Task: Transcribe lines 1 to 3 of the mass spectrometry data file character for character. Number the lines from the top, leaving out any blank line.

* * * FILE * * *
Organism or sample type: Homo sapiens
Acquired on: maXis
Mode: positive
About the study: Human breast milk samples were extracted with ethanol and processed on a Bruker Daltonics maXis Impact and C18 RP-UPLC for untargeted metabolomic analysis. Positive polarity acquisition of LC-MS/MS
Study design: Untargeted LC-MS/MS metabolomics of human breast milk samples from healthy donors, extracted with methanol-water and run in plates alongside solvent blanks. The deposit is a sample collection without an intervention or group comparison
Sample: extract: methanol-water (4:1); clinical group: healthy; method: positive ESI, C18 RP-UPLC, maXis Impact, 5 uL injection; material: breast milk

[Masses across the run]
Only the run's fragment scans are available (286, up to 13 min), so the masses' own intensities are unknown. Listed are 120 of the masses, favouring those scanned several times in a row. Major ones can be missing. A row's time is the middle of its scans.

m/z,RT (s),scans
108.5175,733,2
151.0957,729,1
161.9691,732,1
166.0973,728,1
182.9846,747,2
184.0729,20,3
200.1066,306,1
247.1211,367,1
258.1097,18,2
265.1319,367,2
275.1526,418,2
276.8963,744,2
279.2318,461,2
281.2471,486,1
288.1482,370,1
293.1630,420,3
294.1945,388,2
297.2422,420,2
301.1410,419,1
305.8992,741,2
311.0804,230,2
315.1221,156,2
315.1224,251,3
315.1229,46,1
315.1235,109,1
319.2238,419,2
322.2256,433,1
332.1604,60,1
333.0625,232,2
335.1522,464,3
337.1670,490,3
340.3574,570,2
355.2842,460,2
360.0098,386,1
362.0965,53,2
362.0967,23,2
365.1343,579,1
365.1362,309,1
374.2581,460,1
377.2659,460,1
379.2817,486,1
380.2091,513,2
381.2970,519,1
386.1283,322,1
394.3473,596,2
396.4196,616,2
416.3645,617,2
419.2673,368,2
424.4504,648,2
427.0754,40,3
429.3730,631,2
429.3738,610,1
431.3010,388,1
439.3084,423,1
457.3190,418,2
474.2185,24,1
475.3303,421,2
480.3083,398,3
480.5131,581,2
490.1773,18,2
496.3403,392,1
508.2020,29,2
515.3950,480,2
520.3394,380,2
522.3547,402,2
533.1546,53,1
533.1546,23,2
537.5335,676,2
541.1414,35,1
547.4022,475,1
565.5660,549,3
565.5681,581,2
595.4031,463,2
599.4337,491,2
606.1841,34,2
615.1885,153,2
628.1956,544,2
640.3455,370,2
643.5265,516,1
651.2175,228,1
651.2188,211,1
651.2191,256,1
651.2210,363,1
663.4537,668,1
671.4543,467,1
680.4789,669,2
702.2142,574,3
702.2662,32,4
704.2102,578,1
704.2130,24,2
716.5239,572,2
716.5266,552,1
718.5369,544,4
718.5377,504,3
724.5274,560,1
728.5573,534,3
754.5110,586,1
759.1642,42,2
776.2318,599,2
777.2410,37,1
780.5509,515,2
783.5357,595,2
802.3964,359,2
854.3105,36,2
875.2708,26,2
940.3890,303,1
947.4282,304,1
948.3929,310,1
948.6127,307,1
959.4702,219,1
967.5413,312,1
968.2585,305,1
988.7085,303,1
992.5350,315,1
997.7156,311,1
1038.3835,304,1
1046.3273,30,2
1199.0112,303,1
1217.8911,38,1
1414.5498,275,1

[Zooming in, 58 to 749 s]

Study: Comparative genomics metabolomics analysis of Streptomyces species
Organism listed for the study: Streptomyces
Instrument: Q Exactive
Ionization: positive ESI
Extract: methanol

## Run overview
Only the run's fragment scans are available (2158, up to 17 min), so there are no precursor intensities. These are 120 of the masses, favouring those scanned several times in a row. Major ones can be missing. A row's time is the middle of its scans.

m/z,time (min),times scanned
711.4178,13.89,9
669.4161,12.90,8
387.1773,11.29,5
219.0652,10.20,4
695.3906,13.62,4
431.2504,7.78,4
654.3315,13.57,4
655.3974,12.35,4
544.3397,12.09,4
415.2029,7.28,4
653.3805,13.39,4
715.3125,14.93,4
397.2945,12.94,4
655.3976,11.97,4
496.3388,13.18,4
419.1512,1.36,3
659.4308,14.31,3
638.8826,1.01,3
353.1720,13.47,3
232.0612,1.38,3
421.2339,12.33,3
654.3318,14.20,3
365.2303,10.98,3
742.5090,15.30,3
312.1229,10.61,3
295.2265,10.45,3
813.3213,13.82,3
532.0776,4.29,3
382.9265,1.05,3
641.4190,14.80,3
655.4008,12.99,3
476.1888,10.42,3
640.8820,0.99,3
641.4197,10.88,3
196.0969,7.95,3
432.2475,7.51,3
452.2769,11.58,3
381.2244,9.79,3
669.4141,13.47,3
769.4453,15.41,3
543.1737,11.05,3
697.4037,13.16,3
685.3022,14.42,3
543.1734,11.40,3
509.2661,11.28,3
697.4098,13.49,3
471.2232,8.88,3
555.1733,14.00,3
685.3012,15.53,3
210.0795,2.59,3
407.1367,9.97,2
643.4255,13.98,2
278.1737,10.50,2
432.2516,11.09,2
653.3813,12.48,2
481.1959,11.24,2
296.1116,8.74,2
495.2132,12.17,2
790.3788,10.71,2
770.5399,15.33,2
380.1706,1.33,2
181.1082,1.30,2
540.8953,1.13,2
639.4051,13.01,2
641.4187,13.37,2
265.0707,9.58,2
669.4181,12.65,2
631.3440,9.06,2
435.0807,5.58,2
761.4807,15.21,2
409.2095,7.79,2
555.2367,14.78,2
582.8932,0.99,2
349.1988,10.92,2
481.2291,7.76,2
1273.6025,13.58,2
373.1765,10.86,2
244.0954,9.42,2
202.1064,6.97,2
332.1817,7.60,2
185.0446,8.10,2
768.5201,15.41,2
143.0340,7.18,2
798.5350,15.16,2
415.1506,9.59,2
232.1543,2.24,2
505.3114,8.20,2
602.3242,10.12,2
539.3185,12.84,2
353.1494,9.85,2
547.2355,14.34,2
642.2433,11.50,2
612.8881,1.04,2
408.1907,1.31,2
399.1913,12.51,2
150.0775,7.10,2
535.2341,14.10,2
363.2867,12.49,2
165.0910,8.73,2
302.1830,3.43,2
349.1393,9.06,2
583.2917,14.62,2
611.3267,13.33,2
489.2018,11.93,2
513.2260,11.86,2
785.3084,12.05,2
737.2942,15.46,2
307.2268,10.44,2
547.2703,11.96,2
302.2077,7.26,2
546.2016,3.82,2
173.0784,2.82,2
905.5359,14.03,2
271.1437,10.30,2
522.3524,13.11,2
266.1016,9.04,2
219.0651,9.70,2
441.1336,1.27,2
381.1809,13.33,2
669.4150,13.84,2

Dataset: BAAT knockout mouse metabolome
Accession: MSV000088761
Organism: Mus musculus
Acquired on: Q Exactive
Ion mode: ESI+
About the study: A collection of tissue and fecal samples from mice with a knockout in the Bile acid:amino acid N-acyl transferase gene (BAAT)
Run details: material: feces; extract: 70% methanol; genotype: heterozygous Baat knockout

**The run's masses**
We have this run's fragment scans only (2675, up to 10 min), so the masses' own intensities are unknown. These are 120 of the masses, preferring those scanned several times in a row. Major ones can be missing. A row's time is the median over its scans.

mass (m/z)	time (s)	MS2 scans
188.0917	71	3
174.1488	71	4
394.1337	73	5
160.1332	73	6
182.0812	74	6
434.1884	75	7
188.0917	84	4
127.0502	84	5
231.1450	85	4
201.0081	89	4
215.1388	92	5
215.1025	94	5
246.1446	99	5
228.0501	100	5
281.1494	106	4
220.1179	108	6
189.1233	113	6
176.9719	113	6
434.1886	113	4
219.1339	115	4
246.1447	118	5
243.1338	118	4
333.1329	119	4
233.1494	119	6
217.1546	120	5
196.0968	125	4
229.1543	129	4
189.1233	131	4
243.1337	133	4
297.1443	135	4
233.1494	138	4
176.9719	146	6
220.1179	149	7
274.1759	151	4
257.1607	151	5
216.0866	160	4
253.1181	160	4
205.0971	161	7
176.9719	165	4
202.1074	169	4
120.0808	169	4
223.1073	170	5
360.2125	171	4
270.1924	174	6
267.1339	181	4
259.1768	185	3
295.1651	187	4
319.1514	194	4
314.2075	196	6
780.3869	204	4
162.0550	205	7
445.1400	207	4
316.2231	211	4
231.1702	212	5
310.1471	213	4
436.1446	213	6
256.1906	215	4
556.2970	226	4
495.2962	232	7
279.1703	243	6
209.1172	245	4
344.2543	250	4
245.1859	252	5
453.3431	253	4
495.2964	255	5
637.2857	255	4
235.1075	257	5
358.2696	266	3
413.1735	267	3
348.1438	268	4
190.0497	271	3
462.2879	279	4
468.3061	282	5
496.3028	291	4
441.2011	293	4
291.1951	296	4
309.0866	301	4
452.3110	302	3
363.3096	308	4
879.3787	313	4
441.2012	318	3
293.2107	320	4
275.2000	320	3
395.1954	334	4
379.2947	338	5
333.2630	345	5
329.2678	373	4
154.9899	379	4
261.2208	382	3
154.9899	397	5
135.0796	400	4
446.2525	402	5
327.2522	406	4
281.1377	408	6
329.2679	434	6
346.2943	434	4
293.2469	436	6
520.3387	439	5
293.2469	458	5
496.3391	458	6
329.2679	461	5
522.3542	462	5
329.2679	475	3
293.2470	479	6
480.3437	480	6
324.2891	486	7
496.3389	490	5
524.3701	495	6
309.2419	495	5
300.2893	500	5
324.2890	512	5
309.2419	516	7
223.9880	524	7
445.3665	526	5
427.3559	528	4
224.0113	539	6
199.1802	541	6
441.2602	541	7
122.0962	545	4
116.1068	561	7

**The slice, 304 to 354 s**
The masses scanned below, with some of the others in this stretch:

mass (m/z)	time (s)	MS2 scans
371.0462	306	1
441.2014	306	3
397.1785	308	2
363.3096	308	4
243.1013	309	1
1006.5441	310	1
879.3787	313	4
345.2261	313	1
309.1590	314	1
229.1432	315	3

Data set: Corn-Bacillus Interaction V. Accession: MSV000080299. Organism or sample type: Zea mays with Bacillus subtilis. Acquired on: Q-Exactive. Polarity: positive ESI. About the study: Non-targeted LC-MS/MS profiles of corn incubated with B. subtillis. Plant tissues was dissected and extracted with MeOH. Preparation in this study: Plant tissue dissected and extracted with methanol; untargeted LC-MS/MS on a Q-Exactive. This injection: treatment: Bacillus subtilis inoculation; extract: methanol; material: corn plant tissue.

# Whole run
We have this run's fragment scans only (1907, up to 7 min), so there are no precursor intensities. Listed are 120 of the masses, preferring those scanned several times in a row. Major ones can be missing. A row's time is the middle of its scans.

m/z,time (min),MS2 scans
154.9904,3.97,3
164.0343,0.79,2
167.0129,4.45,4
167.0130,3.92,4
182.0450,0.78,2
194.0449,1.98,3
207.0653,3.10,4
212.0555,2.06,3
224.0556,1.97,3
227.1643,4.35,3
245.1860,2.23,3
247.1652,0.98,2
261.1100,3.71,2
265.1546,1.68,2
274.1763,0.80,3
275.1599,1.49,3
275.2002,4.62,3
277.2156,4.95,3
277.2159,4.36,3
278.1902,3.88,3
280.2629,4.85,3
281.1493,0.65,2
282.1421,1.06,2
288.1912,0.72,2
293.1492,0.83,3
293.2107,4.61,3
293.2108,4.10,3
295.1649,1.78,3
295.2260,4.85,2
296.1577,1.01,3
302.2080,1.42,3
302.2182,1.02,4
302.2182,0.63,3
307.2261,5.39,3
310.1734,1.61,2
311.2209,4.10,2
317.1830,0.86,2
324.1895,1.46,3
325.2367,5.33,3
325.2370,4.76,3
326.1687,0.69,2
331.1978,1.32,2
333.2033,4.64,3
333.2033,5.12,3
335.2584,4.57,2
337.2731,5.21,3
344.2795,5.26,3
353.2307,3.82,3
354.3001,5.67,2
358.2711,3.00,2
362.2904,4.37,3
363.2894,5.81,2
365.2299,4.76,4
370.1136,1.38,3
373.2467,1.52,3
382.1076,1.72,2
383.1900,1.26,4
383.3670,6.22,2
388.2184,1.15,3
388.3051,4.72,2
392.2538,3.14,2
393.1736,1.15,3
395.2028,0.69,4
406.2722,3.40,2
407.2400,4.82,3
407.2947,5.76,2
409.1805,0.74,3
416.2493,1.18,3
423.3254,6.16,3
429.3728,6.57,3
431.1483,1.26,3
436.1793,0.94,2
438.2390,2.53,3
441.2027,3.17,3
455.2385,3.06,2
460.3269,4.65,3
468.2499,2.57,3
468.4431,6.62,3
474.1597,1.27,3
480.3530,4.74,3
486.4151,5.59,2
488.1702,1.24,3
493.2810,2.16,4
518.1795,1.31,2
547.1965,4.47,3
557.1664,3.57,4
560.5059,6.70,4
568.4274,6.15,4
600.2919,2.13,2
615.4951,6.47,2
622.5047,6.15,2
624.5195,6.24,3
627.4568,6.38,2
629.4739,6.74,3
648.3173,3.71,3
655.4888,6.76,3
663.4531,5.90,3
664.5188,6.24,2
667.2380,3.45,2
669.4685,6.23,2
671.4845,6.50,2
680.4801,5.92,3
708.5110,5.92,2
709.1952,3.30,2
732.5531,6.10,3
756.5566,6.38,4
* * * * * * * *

Organism or sample type: Homo sapiens
Acquired on: maXis
Mode: positive